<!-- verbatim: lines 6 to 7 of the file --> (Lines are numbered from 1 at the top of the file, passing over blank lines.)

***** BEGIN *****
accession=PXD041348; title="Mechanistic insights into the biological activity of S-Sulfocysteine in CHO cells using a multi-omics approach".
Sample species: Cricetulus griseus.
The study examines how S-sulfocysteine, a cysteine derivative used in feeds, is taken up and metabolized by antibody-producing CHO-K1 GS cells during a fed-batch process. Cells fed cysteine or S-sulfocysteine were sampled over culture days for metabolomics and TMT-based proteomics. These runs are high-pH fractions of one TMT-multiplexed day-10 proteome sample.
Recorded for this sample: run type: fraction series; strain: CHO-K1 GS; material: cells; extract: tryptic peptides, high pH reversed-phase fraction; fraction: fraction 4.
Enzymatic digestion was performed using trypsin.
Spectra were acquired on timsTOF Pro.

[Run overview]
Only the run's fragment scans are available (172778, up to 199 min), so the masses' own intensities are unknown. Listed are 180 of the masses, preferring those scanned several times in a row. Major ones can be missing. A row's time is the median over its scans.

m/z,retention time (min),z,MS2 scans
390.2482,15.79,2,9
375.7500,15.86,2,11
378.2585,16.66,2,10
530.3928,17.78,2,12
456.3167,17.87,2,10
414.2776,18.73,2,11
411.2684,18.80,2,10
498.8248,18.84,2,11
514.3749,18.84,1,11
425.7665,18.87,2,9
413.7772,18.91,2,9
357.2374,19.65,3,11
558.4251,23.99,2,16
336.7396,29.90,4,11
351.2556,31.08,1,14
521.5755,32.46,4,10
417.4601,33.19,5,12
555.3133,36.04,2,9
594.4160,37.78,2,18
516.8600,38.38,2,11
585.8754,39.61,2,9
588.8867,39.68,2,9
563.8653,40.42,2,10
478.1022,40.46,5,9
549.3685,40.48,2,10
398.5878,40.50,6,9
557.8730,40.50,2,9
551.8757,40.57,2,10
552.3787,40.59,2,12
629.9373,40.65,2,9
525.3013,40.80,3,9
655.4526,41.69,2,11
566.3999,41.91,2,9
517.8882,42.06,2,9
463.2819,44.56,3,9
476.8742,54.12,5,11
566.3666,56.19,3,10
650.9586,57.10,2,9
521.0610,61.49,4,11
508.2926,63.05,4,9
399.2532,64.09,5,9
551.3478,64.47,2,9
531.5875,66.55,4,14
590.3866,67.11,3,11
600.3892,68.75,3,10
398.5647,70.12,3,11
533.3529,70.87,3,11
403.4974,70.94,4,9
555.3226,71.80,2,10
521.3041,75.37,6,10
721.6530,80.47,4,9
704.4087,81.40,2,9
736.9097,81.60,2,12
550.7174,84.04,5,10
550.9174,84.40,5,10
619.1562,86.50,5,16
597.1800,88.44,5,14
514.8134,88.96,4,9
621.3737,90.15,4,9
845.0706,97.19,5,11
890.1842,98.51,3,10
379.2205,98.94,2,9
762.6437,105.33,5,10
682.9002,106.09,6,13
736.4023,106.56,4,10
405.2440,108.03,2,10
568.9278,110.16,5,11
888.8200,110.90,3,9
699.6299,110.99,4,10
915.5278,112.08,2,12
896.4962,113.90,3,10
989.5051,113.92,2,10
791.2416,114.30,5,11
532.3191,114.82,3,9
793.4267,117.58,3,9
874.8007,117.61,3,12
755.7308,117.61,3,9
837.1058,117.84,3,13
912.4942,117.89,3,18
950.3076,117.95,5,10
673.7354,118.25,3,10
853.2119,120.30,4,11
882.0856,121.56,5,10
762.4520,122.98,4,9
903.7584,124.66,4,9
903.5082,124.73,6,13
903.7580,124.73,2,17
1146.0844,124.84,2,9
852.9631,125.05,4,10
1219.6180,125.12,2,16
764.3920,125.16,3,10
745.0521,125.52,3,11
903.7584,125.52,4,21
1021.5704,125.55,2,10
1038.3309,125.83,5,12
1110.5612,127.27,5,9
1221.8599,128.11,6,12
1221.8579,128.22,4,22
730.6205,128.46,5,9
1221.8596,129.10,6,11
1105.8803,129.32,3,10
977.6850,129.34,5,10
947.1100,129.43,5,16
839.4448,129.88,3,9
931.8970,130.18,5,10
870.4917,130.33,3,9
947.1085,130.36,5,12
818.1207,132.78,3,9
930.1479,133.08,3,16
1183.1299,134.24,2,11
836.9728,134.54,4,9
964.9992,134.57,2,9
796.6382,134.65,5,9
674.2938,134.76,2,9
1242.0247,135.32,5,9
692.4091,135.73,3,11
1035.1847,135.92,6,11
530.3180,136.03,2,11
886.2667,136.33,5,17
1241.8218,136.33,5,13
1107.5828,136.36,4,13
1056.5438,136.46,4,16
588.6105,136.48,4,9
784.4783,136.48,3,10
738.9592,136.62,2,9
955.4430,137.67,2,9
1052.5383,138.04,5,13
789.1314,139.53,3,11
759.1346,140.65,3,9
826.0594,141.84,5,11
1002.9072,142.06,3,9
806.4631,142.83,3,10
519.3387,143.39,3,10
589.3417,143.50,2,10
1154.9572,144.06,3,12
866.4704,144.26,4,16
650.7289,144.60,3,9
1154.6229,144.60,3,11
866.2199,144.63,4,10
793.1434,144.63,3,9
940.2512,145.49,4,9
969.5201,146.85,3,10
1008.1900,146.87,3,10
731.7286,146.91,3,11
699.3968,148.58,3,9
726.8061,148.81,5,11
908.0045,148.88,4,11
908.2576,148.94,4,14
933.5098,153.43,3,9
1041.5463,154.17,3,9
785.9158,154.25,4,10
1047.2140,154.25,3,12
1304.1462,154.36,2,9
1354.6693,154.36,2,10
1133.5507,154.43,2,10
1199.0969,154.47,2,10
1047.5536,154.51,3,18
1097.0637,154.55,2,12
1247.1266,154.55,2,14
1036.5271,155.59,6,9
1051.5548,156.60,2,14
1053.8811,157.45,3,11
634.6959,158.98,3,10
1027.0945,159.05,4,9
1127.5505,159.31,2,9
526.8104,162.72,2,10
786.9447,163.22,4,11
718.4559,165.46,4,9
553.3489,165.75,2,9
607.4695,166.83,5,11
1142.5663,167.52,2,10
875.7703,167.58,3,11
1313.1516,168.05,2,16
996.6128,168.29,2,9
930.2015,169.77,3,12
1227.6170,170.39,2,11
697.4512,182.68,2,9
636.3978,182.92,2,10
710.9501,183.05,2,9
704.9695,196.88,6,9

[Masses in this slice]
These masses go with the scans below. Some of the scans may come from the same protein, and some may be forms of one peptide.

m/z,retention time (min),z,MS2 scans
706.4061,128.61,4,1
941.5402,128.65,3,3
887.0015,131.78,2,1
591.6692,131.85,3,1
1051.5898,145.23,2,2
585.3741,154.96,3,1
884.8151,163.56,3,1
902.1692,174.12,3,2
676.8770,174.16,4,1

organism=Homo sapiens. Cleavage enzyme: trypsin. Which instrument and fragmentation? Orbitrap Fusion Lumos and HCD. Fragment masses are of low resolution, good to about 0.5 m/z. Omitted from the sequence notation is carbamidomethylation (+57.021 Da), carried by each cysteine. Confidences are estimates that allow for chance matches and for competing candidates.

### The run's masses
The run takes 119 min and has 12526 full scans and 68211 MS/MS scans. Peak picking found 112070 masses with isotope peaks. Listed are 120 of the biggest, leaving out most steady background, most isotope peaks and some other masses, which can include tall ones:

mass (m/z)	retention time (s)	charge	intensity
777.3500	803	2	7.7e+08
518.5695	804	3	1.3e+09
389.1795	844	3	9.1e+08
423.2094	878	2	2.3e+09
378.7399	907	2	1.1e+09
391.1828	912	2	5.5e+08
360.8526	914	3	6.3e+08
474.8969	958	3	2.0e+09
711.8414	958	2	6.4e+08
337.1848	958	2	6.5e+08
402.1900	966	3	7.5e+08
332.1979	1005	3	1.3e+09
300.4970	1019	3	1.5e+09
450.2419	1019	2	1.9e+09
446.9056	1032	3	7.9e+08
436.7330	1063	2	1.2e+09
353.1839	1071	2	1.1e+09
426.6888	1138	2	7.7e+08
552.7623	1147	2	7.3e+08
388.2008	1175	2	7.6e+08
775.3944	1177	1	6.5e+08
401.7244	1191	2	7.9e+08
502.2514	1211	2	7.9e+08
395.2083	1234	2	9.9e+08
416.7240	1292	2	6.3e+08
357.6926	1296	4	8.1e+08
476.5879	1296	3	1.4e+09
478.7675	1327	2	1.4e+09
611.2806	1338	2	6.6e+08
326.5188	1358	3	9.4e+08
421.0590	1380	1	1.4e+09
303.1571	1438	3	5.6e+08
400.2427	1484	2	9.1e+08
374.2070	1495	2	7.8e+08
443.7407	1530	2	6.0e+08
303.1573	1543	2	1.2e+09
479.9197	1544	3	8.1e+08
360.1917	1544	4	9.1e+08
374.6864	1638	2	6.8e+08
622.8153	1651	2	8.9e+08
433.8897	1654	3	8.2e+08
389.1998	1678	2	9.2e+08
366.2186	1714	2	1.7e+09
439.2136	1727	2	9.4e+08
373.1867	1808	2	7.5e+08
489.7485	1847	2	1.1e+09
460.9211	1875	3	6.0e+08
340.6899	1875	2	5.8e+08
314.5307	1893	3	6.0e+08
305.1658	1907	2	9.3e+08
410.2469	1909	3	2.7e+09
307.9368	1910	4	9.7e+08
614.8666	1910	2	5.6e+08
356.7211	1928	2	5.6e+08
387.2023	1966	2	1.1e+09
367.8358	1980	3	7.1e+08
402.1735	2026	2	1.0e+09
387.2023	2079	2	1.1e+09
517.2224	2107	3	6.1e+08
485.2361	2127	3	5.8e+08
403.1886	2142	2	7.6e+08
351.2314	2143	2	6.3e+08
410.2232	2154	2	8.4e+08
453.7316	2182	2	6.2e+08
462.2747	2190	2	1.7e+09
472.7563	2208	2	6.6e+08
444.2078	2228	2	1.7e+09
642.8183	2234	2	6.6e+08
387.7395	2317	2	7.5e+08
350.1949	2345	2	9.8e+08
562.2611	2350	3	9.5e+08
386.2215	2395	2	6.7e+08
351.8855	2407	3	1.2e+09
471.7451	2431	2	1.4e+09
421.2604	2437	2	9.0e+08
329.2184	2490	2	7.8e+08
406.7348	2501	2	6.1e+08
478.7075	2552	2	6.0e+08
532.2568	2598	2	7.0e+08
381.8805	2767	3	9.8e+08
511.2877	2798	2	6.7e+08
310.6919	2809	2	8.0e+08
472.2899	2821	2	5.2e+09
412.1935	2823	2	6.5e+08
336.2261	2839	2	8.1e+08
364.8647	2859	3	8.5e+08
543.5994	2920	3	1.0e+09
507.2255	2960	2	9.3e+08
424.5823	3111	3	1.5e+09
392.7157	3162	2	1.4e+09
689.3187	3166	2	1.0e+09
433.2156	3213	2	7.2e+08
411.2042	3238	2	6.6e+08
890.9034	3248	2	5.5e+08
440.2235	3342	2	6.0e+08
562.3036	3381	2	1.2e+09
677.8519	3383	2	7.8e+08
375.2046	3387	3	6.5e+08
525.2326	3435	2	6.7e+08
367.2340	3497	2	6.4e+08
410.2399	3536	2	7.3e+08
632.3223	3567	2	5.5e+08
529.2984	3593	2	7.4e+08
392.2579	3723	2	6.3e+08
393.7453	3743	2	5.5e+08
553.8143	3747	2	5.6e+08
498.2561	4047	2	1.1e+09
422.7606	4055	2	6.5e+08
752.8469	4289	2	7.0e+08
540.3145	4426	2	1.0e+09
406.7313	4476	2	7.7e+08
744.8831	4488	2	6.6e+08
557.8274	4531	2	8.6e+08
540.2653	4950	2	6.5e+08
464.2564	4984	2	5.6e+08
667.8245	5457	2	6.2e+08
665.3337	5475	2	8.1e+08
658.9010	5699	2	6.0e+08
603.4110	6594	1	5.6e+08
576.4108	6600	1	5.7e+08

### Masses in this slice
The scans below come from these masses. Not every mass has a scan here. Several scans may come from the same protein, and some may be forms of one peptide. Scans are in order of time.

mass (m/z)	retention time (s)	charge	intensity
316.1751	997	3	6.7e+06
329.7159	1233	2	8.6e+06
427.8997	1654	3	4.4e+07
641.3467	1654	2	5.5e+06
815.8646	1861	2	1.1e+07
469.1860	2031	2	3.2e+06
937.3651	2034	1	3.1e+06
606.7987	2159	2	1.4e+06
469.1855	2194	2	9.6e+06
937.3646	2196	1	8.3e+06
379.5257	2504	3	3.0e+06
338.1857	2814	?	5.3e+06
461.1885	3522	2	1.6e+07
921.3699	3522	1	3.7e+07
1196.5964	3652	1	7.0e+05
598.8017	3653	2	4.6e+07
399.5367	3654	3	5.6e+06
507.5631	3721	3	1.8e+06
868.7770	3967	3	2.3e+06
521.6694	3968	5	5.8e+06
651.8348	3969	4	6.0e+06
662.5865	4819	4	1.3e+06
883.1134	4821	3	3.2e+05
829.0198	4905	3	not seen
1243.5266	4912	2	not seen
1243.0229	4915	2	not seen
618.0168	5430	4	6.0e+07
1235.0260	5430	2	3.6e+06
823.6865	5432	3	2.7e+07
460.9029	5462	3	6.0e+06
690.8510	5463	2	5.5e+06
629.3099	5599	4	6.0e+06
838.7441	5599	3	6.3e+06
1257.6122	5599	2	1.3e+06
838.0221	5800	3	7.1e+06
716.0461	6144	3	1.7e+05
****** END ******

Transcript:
Spectra were acquired on timsTOF Pro.

[Run overview]